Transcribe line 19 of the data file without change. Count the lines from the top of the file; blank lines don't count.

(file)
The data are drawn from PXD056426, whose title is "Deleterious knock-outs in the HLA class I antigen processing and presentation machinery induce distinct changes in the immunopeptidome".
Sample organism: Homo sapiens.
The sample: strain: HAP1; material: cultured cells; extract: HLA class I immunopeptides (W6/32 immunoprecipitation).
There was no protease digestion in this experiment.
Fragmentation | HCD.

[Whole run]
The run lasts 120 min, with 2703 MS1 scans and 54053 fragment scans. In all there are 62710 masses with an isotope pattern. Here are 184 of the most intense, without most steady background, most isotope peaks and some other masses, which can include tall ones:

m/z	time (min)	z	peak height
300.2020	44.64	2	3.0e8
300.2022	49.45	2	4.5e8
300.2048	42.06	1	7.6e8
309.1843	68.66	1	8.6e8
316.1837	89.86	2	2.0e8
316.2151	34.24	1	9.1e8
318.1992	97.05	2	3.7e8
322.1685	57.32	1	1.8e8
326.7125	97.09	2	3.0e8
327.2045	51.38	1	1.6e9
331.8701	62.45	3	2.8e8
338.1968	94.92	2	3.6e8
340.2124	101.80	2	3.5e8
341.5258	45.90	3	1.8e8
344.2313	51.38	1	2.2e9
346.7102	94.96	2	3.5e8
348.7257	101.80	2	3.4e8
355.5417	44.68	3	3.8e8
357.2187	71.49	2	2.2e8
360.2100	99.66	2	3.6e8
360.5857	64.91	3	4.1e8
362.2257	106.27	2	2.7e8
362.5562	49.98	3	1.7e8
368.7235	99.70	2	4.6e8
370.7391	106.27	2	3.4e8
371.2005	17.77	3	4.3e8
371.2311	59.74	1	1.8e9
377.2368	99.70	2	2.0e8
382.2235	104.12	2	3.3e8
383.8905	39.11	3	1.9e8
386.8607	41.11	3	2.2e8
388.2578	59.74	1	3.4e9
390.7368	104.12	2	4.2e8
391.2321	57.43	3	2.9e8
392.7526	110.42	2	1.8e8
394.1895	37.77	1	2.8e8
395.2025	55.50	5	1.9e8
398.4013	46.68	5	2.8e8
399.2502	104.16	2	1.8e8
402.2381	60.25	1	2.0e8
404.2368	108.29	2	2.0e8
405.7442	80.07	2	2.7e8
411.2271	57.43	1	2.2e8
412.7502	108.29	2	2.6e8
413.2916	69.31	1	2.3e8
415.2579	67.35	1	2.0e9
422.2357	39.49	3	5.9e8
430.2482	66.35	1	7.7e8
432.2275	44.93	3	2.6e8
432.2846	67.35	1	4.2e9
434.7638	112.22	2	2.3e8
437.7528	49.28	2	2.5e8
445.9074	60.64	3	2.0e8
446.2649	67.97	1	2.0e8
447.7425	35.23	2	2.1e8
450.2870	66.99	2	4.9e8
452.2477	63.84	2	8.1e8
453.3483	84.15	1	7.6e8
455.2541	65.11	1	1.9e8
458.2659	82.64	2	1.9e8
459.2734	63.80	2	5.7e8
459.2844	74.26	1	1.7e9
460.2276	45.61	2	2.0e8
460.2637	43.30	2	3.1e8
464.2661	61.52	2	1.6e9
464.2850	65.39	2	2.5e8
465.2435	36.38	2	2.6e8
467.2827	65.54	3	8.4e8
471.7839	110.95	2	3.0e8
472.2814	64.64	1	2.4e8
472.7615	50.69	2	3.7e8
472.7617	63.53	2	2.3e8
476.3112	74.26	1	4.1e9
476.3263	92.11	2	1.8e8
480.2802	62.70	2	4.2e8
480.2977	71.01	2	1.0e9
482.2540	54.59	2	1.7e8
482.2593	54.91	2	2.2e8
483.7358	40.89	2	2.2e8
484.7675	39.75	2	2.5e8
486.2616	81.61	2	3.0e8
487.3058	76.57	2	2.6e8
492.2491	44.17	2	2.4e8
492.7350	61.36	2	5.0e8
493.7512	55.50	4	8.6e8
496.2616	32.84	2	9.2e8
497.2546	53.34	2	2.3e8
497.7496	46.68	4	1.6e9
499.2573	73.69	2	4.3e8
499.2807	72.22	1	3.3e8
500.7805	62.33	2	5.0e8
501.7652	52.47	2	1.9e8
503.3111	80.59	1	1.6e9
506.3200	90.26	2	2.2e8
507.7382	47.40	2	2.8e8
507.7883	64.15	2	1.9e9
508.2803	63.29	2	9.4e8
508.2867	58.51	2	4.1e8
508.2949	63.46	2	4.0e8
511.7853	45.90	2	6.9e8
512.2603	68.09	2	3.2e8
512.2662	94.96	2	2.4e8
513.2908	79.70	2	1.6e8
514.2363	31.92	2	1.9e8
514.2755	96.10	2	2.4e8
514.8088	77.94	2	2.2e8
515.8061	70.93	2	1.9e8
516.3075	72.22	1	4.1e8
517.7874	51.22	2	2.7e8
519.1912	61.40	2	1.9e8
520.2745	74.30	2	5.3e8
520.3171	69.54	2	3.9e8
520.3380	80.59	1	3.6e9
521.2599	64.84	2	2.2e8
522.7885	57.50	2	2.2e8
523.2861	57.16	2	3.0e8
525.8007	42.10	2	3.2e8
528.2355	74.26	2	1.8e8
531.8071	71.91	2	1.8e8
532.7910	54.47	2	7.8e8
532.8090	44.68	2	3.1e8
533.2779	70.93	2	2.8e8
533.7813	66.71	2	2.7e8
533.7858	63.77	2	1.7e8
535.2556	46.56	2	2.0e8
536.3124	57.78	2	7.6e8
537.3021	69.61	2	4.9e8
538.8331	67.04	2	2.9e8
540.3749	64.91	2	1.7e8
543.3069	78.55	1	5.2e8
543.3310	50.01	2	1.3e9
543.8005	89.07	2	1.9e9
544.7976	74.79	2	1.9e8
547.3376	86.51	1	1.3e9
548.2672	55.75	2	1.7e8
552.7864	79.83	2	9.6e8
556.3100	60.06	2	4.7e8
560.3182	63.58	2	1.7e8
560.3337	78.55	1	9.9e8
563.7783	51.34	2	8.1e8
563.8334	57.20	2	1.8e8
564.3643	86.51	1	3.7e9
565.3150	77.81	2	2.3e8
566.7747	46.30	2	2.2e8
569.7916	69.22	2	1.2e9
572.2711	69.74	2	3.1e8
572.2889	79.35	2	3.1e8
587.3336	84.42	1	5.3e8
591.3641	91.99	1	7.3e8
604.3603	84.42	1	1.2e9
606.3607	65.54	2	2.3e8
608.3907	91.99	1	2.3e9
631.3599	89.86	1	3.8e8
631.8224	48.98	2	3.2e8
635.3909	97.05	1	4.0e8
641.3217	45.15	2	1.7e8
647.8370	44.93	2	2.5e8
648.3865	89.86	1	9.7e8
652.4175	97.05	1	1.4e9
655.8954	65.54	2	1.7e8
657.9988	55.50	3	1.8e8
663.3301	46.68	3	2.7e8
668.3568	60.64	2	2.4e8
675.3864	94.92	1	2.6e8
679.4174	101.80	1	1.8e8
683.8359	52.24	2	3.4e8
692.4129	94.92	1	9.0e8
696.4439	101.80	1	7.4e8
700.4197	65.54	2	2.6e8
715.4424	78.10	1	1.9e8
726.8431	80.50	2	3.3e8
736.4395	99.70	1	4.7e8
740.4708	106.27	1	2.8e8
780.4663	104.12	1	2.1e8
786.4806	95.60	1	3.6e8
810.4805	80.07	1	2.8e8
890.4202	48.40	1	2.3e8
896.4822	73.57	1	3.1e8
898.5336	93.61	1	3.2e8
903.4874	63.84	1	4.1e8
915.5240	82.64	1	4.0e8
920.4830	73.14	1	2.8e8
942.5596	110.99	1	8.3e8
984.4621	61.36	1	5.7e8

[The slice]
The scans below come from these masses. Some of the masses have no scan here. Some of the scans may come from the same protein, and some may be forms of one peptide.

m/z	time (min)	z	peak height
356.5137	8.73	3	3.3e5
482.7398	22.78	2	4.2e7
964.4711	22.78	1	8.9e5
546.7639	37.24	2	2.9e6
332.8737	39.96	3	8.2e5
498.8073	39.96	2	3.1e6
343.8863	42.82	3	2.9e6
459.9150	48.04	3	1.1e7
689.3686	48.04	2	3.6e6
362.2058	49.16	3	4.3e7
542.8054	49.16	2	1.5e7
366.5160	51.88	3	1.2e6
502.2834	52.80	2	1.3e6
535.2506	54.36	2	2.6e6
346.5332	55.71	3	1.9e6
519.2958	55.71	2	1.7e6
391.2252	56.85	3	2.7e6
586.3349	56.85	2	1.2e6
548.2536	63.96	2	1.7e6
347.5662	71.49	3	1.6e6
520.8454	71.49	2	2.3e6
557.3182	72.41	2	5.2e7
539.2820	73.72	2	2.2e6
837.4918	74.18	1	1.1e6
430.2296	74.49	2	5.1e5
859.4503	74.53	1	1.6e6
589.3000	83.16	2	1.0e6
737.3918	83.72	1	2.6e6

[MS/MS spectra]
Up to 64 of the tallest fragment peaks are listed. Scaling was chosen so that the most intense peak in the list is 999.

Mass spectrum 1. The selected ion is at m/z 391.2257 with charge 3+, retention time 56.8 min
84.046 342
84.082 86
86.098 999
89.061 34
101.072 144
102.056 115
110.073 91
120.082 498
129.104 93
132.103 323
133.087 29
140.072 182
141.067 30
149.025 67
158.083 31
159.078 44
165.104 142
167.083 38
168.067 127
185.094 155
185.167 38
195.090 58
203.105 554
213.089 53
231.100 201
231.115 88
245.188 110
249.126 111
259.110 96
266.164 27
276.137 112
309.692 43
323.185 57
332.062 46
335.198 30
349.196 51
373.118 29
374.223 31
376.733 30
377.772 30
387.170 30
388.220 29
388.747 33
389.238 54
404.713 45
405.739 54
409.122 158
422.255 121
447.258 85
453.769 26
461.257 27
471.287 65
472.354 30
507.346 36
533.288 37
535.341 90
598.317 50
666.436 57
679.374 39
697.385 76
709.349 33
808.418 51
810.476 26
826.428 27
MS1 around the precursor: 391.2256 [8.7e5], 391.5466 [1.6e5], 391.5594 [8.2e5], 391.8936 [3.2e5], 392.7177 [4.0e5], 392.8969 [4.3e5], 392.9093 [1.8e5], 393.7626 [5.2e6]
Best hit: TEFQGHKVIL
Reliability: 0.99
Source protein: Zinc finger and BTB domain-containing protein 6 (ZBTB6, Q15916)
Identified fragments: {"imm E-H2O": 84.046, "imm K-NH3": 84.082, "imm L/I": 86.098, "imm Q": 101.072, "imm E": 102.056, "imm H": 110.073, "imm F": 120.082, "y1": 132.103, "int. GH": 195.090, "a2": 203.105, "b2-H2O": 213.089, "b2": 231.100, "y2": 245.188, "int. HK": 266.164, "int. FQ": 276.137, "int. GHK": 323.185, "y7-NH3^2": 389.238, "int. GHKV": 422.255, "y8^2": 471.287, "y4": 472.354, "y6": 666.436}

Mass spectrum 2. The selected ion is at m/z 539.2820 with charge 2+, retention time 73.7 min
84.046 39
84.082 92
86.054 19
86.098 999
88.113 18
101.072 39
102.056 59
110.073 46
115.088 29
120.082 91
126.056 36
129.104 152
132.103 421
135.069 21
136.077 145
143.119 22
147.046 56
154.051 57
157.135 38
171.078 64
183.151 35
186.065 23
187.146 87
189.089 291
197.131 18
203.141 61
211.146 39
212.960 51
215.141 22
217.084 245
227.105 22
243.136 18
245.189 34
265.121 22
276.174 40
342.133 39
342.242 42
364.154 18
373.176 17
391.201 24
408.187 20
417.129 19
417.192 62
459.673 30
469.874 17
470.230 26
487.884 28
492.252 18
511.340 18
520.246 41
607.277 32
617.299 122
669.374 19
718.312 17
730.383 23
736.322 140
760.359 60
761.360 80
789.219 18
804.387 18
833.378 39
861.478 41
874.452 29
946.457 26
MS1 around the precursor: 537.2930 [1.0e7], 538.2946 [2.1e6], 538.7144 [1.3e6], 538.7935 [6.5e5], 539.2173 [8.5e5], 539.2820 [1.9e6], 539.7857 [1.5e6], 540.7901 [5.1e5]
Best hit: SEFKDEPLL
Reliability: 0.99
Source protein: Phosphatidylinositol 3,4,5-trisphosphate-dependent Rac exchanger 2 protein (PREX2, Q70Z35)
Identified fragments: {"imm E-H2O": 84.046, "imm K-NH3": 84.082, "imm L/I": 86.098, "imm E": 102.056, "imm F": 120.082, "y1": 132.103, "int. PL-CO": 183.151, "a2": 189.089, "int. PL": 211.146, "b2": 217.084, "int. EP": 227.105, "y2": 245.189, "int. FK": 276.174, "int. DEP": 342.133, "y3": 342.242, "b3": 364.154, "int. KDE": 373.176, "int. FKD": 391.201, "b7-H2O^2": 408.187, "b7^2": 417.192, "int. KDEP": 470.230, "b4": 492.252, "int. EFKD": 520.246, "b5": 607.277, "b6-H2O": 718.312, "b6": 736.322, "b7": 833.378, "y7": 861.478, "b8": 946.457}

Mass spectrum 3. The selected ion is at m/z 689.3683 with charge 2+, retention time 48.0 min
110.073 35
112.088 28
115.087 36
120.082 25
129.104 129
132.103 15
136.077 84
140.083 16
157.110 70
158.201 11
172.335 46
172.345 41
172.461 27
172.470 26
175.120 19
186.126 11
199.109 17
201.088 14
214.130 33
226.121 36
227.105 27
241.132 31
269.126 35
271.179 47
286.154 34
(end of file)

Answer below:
331.8701	62.45	3	2.8e8